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BY KATIE - MYGREENPOD, 14 Mar '18
Aldi commits to reduce and reuse packaging, and calls for industry-wide collaboration to tackle plastic pollution
Aldi has pledged its support for WRAP’s new initiative to ‘transform the UK plastics system and tackle plastic pollution’.
Aldi has also announced it will make sure all packaging on its own-label products will be recyclable, reusable or compostable by 2022.
To achieve this goal, Aldi has announced plans to scrap 5p carrier bags, to help cut the amount of packaging and plastics used by both its business and its customers.
The supermarket will instead offer customers bags for life as well as reusable 9p bags made from back-of-store plastic waste.
Support for a deposit return scheme
Aldi has also pledged its support in principle for a national deposit return scheme (DRS) for plastic bottles, and is currently assessing the feasibility of how such a scheme could be implemented.
Matthew Barnes, CEO of Aldi UK & IRE, said that part of Aldi’s role is to help its customers lead ‘healthier, better lives.’ He said this includes reducing waste – particularly around unnecessary packaging and plastics ‘that damage the environment we live in’.
Matthew added that Aldi ‘cannot do this alone’, and called for wider collaboration to drive industry-wide change. ‘We are committed to doing all we can to lead the way and to bring our customers on this journey with us’, he said.
Has Aldi gone far enough?
Alongside Iceland, Tesco and Co-op, Aldi is now the fourth major British retailer to give its backing to a deposit return scheme for plastic drinks bottles.
Louise Edge, senior oceans campaigner at Greenpeace UK, said that the announcement from Aldi ‘fails to meet the bar set by Iceland – who are simply eliminating polluting plastics from their own brand products within five years.’
Louise said that Greenpeace is looking forward to hearing more of the details about how Aldi will reduce and reuse its packaging, adding that it’s ‘increasingly clear that plastics recycling alone won’t clean up our oceans.’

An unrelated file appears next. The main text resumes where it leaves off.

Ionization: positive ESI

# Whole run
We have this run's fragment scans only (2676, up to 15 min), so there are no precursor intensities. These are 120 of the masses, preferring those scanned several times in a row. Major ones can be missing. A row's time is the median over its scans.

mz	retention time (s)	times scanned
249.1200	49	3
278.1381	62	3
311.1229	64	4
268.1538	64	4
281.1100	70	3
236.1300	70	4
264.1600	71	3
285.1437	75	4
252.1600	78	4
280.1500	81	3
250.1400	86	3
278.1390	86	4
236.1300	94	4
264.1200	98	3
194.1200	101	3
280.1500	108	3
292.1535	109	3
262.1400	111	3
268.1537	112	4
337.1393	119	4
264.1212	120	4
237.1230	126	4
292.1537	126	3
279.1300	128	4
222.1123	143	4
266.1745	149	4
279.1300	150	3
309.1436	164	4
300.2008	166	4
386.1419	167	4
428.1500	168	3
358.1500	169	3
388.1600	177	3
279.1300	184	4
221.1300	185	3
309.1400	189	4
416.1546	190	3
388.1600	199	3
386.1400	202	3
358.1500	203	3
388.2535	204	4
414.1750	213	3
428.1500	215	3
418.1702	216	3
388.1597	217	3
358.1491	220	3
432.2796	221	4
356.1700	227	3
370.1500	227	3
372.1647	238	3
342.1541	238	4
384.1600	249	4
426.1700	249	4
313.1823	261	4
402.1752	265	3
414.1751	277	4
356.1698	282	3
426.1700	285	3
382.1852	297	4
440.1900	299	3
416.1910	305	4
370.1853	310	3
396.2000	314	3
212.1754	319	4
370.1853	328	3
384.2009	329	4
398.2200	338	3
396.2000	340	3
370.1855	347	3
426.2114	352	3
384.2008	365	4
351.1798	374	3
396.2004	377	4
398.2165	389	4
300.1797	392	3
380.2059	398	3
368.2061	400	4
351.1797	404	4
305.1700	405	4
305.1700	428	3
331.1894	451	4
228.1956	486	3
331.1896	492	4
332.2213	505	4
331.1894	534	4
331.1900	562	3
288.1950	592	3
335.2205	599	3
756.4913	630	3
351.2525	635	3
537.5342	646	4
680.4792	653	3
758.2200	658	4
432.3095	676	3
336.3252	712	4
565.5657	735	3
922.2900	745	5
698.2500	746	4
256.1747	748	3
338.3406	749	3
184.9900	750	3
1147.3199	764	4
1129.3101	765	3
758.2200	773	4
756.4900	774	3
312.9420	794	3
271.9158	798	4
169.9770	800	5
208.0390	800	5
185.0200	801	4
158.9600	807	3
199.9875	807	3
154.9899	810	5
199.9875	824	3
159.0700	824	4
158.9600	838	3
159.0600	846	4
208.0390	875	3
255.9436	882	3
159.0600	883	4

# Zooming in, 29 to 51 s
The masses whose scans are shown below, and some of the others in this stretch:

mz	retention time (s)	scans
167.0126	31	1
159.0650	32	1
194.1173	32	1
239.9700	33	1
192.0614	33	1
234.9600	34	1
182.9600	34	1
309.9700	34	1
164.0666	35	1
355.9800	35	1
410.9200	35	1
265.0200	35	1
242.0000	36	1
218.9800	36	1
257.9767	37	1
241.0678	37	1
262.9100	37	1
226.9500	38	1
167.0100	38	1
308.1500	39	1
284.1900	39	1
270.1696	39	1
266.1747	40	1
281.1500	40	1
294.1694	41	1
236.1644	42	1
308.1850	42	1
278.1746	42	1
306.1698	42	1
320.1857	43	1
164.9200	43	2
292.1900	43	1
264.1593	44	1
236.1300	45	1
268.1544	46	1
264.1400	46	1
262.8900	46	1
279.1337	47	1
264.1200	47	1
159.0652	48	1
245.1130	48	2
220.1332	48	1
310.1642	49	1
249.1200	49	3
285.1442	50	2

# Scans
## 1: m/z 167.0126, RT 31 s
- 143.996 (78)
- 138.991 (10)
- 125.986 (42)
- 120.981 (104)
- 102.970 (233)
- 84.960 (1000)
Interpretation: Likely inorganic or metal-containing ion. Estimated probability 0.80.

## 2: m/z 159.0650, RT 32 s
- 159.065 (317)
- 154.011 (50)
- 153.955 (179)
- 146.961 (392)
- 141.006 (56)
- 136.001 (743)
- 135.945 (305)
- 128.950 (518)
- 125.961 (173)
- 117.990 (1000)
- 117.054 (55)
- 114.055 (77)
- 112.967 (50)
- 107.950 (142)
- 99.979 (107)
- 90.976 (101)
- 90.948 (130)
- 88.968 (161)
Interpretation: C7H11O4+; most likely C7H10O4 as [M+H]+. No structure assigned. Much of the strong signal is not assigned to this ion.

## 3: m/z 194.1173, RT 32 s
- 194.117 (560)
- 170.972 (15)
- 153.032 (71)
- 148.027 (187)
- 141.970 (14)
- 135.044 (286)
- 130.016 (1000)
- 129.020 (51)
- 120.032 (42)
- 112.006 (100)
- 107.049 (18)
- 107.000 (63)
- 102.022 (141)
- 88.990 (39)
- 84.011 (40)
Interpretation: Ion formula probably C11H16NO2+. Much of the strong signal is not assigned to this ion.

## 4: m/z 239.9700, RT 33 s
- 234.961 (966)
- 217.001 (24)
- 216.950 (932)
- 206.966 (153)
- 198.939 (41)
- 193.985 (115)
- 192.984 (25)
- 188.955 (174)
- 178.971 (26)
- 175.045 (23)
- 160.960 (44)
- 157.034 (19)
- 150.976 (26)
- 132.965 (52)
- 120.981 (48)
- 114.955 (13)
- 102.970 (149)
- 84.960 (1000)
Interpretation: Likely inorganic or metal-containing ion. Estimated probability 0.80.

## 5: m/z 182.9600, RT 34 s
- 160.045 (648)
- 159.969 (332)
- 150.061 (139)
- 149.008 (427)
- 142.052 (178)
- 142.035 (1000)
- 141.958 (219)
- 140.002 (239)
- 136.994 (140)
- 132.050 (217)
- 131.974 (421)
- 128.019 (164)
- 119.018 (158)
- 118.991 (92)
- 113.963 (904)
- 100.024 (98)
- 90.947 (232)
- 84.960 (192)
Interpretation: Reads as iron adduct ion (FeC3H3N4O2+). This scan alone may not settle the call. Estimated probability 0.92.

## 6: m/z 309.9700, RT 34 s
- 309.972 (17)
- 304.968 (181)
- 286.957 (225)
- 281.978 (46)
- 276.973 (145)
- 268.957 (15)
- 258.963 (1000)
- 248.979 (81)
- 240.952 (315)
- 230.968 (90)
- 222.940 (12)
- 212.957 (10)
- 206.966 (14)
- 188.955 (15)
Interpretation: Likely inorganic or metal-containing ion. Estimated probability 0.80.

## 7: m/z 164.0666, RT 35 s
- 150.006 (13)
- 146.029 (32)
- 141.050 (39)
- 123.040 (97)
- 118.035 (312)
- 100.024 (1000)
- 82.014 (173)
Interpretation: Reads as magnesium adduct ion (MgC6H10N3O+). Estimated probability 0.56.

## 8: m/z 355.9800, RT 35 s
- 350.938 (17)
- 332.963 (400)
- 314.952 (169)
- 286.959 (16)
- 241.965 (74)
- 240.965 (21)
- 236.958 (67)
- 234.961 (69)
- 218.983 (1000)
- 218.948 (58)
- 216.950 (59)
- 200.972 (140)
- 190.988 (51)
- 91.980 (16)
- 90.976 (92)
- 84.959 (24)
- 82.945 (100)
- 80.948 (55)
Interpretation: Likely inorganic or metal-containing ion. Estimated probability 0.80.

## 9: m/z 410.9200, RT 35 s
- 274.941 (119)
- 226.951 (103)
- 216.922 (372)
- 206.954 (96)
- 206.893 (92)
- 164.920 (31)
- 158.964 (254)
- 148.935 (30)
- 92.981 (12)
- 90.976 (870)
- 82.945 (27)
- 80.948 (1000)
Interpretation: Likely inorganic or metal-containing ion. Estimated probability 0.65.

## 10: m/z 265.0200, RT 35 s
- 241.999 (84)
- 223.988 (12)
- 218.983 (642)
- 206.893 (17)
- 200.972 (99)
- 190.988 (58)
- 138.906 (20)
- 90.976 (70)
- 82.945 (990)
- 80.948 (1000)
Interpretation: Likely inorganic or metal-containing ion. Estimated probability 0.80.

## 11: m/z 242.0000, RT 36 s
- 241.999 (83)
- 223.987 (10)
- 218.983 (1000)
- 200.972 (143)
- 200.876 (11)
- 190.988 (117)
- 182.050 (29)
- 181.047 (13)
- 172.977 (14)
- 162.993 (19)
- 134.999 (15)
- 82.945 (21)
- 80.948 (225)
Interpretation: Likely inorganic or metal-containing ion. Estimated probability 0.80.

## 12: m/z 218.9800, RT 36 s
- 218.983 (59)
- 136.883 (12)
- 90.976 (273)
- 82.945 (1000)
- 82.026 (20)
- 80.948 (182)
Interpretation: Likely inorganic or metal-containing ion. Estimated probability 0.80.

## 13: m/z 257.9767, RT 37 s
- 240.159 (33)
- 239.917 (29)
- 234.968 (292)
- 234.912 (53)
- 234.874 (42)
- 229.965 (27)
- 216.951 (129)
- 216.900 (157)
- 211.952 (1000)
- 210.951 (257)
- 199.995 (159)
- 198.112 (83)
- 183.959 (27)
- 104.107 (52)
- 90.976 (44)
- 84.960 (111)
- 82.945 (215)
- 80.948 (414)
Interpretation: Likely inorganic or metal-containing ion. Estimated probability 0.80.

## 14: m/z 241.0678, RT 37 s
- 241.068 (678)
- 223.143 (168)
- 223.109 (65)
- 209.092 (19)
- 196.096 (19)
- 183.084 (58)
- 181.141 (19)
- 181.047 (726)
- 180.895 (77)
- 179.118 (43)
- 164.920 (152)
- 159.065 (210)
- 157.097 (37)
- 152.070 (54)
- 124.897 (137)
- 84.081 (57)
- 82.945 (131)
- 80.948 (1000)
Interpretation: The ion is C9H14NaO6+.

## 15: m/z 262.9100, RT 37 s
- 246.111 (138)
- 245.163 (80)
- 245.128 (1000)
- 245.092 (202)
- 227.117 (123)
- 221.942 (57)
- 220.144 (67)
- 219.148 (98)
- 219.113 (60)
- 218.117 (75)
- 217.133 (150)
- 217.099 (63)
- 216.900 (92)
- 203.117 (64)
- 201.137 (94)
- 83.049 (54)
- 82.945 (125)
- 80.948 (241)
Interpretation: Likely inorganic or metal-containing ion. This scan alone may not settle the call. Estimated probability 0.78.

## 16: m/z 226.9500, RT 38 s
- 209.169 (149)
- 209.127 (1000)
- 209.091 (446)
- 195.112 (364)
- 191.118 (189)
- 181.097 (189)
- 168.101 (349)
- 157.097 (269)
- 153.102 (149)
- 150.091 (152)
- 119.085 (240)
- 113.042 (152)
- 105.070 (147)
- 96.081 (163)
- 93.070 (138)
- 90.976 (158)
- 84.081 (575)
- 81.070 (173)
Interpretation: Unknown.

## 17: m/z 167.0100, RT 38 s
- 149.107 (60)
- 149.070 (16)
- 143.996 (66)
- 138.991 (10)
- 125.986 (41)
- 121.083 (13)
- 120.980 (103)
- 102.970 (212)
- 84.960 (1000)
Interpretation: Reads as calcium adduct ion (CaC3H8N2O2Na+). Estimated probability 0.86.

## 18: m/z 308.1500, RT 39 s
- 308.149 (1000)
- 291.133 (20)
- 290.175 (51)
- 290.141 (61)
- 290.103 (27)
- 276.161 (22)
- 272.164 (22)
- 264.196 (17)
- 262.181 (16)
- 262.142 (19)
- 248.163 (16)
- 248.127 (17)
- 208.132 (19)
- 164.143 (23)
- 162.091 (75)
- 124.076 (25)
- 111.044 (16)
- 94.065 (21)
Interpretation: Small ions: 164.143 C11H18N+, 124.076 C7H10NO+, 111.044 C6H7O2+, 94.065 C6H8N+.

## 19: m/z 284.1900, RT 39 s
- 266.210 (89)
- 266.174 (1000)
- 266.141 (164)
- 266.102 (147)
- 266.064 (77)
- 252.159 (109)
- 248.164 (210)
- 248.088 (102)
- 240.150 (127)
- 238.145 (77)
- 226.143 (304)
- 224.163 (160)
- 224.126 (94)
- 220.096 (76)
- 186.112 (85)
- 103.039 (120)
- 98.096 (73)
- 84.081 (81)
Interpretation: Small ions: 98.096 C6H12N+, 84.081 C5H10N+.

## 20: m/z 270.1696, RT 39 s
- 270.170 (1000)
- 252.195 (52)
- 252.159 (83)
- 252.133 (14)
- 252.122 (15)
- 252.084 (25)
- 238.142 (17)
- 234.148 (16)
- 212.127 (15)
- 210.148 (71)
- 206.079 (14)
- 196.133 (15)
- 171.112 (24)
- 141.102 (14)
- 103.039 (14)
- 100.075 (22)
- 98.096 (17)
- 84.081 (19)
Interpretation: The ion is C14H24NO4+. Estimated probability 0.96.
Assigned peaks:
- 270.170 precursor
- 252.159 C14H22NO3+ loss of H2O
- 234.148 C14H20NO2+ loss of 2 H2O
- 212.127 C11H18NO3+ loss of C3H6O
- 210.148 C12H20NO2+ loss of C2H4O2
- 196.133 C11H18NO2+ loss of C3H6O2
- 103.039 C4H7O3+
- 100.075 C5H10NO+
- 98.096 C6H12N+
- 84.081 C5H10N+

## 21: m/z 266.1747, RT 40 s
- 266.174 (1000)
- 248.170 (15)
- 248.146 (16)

‘We need a dramatic reduction in throwaway plastic packaging and we need it to start now. That’s why we’re calling on retailers to eliminate polluting plastic packaging completely from their own brand products.’
Senior oceans campaigner at Greenpeace UK
Aldi’s track record with plastics
Aldi has charged for single-use bags since opening its first UK store in 1990, and has used plastic recycled from its back-of-store waste to make its reusable carrier bags since the middle of last year.
It has already removed all plastic stems from its cotton buds, which it achieved in December 2017, and banned all microbeads and microplastics from products in 2015.
It has sent no waste to landfill since 2014 and was also among the first to sign the Courtauld Commitment 2025 to reduce the environmental impact of food and drink waste by 20% by 2025. It recently announced it had joined the Champions 12.3 coalition with a pledge to halve operational waste by 2030.
Aldi will seek to amplify the impact of the commitments it makes within its business with efforts to educate customers on the importance of reducing waste themselves.
As well as engaging directly with customers in-store and via social and online media, Aldi will work with partners such as Team GB to help 1.2 million children learn about recycling and waste as part of its Get Set to Eat Fresh initiative.